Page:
June 1940

Jun

29

1940

Baptism of fire in the western desert

A 3-inch mortar crew of the 2nd Cameron Highlanders training at Mena Camp near Giza, Egypt, 4 June 1940.

We parked by the side of the road and the officer in charge of the party went off in search of orders. I decided to have a closer look at the damage and so I dismounted and wandered off a little way down the street. I heard the noise of aircraft very high in the sky and I saw people running for cover and then suddenly there was a succession of tremendous explosions and it seemed as if the whole world had gone mad all around me. The noise was ear-splitting, the ground shook and the air was filled with flame and smoke.

Jun

28

1940

Italo Balbo shot down over Tobruk

Italo Balbo, the Commander in Chief of Italian Forces was killed when his plane was shot down, while attempting to land at Tobruk.

Italo Balbo’s plane was shot down by Italian guns as he into land at Tobruk in North Africa just moments after a British air raid on the Italian base. Subsequent conspiracy theories have suggested that he had argued with Mussolini over the North African strategy and was assassinated as a consequence.

Jun

27

1940

Bombing of Britain intensifies

The Scharnhorst in a United States identification manual: On 21. June RAF Coastal Command planes spotted Scharnhorst group off the Isle of Utsire, and around 15:00 six Swordfish torpedo planes attacked, but were easily repulsed by anti-aircraft fire. At 16:30 nine Beauforts attacked with 227-kilogram armor-piercing bombs, but were also driven off by anti-aircraft fire and German fighters. In these attacks the ship expended 900 rounds of 105 mm, 1.200 rounds of 37 mm and 2.400 rounds of 20 mm ammunition. When German interception of British radio messages revealed that much of the British Home Fleet was at sea, the Scharnhorst was ordered into Stavanger

There were extensive enemy raids over Great Britain on the nights of the 21st/22nd, 24th/25th, 25th/26th and 26th/27th June. On the first of these nights about 40 aircraft were engaged, coming from bases in France, Belgium and Holland. Bombs were dropped at points on the East Coast from Tyneside to Clacton and, while the enemy’s objectives may have been aerodromes and R.D.F. stations, little damage was done except to small houses, to transport facilities at Grimsby and to electric pylons near Ravenscar.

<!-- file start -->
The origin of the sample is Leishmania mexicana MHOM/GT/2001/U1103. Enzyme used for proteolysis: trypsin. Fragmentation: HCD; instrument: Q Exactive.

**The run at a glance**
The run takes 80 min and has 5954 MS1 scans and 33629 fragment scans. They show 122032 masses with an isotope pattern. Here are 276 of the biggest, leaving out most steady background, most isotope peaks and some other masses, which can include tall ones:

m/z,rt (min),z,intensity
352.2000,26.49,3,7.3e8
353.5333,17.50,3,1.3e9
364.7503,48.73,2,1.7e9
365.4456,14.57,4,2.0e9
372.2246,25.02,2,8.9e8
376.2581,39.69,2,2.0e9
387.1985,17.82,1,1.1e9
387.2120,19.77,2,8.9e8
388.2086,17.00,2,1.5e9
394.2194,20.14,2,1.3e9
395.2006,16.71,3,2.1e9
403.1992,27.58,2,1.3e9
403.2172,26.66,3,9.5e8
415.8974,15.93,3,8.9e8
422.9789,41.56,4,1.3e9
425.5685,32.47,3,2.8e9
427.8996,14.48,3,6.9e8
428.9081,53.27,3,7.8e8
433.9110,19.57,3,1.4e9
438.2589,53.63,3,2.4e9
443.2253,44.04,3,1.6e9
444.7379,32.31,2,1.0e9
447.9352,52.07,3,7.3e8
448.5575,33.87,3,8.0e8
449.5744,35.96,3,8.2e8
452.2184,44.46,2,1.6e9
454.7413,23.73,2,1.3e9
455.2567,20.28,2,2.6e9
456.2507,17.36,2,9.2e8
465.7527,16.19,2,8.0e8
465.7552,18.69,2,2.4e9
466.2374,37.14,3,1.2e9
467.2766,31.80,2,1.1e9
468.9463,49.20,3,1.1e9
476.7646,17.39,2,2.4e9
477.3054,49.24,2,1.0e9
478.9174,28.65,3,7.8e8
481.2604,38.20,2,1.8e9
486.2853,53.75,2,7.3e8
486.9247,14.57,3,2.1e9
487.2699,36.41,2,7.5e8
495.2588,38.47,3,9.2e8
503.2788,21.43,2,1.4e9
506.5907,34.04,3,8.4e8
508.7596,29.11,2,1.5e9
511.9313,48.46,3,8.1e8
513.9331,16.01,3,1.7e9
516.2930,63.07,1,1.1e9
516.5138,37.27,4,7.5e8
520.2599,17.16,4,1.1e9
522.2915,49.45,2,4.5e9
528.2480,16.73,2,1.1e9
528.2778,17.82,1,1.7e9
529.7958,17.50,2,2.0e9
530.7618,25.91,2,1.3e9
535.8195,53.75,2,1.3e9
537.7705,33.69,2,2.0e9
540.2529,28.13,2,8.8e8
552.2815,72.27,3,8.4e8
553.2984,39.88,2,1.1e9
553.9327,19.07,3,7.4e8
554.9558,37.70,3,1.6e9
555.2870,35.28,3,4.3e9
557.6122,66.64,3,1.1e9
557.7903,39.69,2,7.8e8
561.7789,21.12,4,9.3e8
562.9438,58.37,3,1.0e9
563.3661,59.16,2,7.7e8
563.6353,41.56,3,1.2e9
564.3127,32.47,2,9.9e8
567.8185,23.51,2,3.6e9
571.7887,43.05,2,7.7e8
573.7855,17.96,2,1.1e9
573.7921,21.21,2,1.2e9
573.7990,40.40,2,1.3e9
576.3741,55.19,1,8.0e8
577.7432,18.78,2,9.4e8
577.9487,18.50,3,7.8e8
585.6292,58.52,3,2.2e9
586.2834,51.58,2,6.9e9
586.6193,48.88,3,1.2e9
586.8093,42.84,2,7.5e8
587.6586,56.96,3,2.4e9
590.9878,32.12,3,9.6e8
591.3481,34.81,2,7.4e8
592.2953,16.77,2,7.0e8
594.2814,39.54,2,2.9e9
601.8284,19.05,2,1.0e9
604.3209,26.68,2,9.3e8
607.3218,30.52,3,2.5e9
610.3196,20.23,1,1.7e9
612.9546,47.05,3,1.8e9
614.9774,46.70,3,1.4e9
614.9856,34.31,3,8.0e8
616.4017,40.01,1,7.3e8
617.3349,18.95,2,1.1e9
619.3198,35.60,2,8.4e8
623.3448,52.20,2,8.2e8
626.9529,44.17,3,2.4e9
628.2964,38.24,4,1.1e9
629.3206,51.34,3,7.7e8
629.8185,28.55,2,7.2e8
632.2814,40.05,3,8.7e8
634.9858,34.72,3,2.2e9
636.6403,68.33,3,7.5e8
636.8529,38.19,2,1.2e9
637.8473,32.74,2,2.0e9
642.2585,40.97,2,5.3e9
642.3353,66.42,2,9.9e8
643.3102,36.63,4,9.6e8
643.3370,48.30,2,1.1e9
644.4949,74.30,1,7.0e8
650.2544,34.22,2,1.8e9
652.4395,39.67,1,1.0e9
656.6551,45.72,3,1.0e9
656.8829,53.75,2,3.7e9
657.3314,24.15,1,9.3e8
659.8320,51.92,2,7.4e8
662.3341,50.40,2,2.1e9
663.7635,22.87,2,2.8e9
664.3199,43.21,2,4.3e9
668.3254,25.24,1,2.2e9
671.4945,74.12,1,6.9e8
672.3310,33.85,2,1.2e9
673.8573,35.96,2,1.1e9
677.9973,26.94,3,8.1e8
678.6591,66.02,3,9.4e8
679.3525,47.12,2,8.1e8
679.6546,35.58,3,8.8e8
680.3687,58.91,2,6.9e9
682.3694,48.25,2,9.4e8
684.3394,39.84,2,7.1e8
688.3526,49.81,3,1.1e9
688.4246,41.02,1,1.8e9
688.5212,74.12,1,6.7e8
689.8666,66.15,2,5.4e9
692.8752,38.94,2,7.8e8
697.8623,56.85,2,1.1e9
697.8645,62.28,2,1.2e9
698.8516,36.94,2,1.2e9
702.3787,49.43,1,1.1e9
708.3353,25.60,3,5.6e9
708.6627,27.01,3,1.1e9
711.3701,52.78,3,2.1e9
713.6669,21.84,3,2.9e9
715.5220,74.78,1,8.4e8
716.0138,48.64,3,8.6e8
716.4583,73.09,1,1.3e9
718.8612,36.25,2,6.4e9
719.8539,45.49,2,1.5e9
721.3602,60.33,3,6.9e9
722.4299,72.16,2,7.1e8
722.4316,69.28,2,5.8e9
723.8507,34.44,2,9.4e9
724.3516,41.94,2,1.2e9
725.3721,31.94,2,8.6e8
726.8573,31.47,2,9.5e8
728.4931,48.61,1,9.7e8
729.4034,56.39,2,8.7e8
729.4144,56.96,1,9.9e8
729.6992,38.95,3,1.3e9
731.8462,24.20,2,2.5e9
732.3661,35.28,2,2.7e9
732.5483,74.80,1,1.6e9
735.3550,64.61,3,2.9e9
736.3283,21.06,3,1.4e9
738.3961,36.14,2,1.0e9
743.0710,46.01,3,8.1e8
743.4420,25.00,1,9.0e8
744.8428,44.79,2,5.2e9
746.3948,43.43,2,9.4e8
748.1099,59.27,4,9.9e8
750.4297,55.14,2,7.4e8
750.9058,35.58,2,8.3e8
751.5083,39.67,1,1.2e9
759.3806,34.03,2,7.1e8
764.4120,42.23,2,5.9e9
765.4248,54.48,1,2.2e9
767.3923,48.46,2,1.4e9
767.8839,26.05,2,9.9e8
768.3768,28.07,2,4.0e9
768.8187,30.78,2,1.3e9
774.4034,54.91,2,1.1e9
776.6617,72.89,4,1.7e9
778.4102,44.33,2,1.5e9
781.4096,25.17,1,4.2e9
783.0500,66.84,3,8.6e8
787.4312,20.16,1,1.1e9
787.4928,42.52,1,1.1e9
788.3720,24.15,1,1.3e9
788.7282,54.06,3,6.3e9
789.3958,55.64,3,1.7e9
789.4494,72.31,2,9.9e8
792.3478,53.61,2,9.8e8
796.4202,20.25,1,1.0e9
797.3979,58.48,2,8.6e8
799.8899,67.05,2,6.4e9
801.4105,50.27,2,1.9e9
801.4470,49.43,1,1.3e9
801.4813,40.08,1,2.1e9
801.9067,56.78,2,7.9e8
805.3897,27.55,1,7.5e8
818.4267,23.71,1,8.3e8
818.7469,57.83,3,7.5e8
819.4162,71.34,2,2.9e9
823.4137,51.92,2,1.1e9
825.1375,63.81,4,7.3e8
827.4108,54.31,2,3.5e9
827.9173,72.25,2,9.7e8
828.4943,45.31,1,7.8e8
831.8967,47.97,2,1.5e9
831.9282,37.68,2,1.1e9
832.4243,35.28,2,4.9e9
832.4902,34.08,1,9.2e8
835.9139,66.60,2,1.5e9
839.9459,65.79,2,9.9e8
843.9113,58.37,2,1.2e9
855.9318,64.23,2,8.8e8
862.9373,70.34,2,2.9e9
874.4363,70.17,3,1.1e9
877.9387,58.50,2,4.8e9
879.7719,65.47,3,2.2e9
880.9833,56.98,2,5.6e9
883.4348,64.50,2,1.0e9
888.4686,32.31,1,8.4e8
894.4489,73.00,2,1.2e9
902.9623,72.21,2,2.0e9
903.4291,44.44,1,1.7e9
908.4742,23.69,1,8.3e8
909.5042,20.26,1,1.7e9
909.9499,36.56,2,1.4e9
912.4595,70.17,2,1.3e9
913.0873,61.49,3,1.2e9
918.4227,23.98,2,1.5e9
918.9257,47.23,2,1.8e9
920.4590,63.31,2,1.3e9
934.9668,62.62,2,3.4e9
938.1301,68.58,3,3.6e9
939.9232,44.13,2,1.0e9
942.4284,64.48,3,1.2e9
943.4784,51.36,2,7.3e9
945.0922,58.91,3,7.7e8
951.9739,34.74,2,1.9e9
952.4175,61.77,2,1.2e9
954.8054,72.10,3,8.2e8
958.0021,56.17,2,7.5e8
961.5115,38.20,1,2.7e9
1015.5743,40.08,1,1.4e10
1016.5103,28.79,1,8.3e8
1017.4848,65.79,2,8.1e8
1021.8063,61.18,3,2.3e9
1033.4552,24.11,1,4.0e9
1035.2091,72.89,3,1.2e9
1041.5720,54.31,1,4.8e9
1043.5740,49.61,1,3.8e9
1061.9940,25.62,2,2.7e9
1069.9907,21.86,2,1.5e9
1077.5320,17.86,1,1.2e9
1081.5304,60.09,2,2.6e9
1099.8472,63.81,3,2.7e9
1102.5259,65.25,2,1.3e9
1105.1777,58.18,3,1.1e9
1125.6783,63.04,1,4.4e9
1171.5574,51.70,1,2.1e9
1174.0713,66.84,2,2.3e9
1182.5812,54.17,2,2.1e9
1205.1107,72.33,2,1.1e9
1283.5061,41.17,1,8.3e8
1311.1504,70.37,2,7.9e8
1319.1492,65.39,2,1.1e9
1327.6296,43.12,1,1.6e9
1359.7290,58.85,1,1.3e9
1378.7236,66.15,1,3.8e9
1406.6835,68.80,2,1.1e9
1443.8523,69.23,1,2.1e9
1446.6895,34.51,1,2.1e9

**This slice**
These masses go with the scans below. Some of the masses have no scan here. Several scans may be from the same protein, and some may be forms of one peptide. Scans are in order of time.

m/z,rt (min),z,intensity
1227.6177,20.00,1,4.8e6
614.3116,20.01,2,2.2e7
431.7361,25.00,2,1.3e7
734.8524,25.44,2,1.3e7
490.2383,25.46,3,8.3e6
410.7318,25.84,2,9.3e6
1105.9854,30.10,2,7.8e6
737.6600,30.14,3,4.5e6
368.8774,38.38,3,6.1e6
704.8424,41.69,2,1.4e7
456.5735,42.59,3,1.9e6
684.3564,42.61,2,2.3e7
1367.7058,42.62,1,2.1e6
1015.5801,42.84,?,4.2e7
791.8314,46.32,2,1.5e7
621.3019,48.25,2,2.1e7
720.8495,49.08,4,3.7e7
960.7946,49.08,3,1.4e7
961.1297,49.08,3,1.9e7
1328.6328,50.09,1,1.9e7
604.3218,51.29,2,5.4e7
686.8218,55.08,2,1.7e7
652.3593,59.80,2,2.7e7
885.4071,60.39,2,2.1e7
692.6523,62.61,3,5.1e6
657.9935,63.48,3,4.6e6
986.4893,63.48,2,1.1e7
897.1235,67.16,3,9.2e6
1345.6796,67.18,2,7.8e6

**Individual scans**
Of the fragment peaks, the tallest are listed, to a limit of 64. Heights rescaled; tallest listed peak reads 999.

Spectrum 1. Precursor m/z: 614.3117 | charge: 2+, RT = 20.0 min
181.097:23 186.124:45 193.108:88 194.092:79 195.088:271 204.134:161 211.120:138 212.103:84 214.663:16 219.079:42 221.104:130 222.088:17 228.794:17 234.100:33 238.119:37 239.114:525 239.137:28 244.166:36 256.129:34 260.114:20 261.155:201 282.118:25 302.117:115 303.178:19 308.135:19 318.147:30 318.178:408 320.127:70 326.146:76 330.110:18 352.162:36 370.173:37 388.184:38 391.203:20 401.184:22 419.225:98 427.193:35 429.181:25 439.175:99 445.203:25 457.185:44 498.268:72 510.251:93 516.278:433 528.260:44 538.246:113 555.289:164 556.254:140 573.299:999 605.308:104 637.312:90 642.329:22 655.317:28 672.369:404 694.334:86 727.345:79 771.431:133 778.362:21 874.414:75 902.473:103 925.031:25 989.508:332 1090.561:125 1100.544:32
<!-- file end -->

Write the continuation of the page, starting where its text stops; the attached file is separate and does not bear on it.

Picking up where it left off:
Jun

26

1940

The British prepare for a Nazi invasion

The front page of a relatively simple leaflet issued to every household during June 1940.

The last remaining British troops in France had not yet been evacuated but attention rapidly switched to the threat to Britain herself. The threat of invasion appeared very real and was underlined by the issue of an official leaflet ‘If the Invader comes” to every household in the land during the course of this week.

Jun

25

1940

France – the Germans also have losses

German war dead 1940

Poor Vraz. Poor Vraz? No, brother. You are rich, immensely rich. You have given the best, the finest, the noblest for your fatherland. You have ‘Fallen for greater Germany

Jun

23

1940

Hitler’s early morning tour of Paris

Adolf_Hitler_in_Paris_1940

After a last look at Paris we drove swiftly back to the airport. By nine o’clock in the morning the sightseeing tour was over. ‘It was the dream of my life to be permitted to see Paris. I cannot say how happy I am to have that dream fulfilled today.’ For a moment I felt something like pity for him: three hours in Paris, the one and only time he was to see it, made him happy when he stood at the height of his triumphs.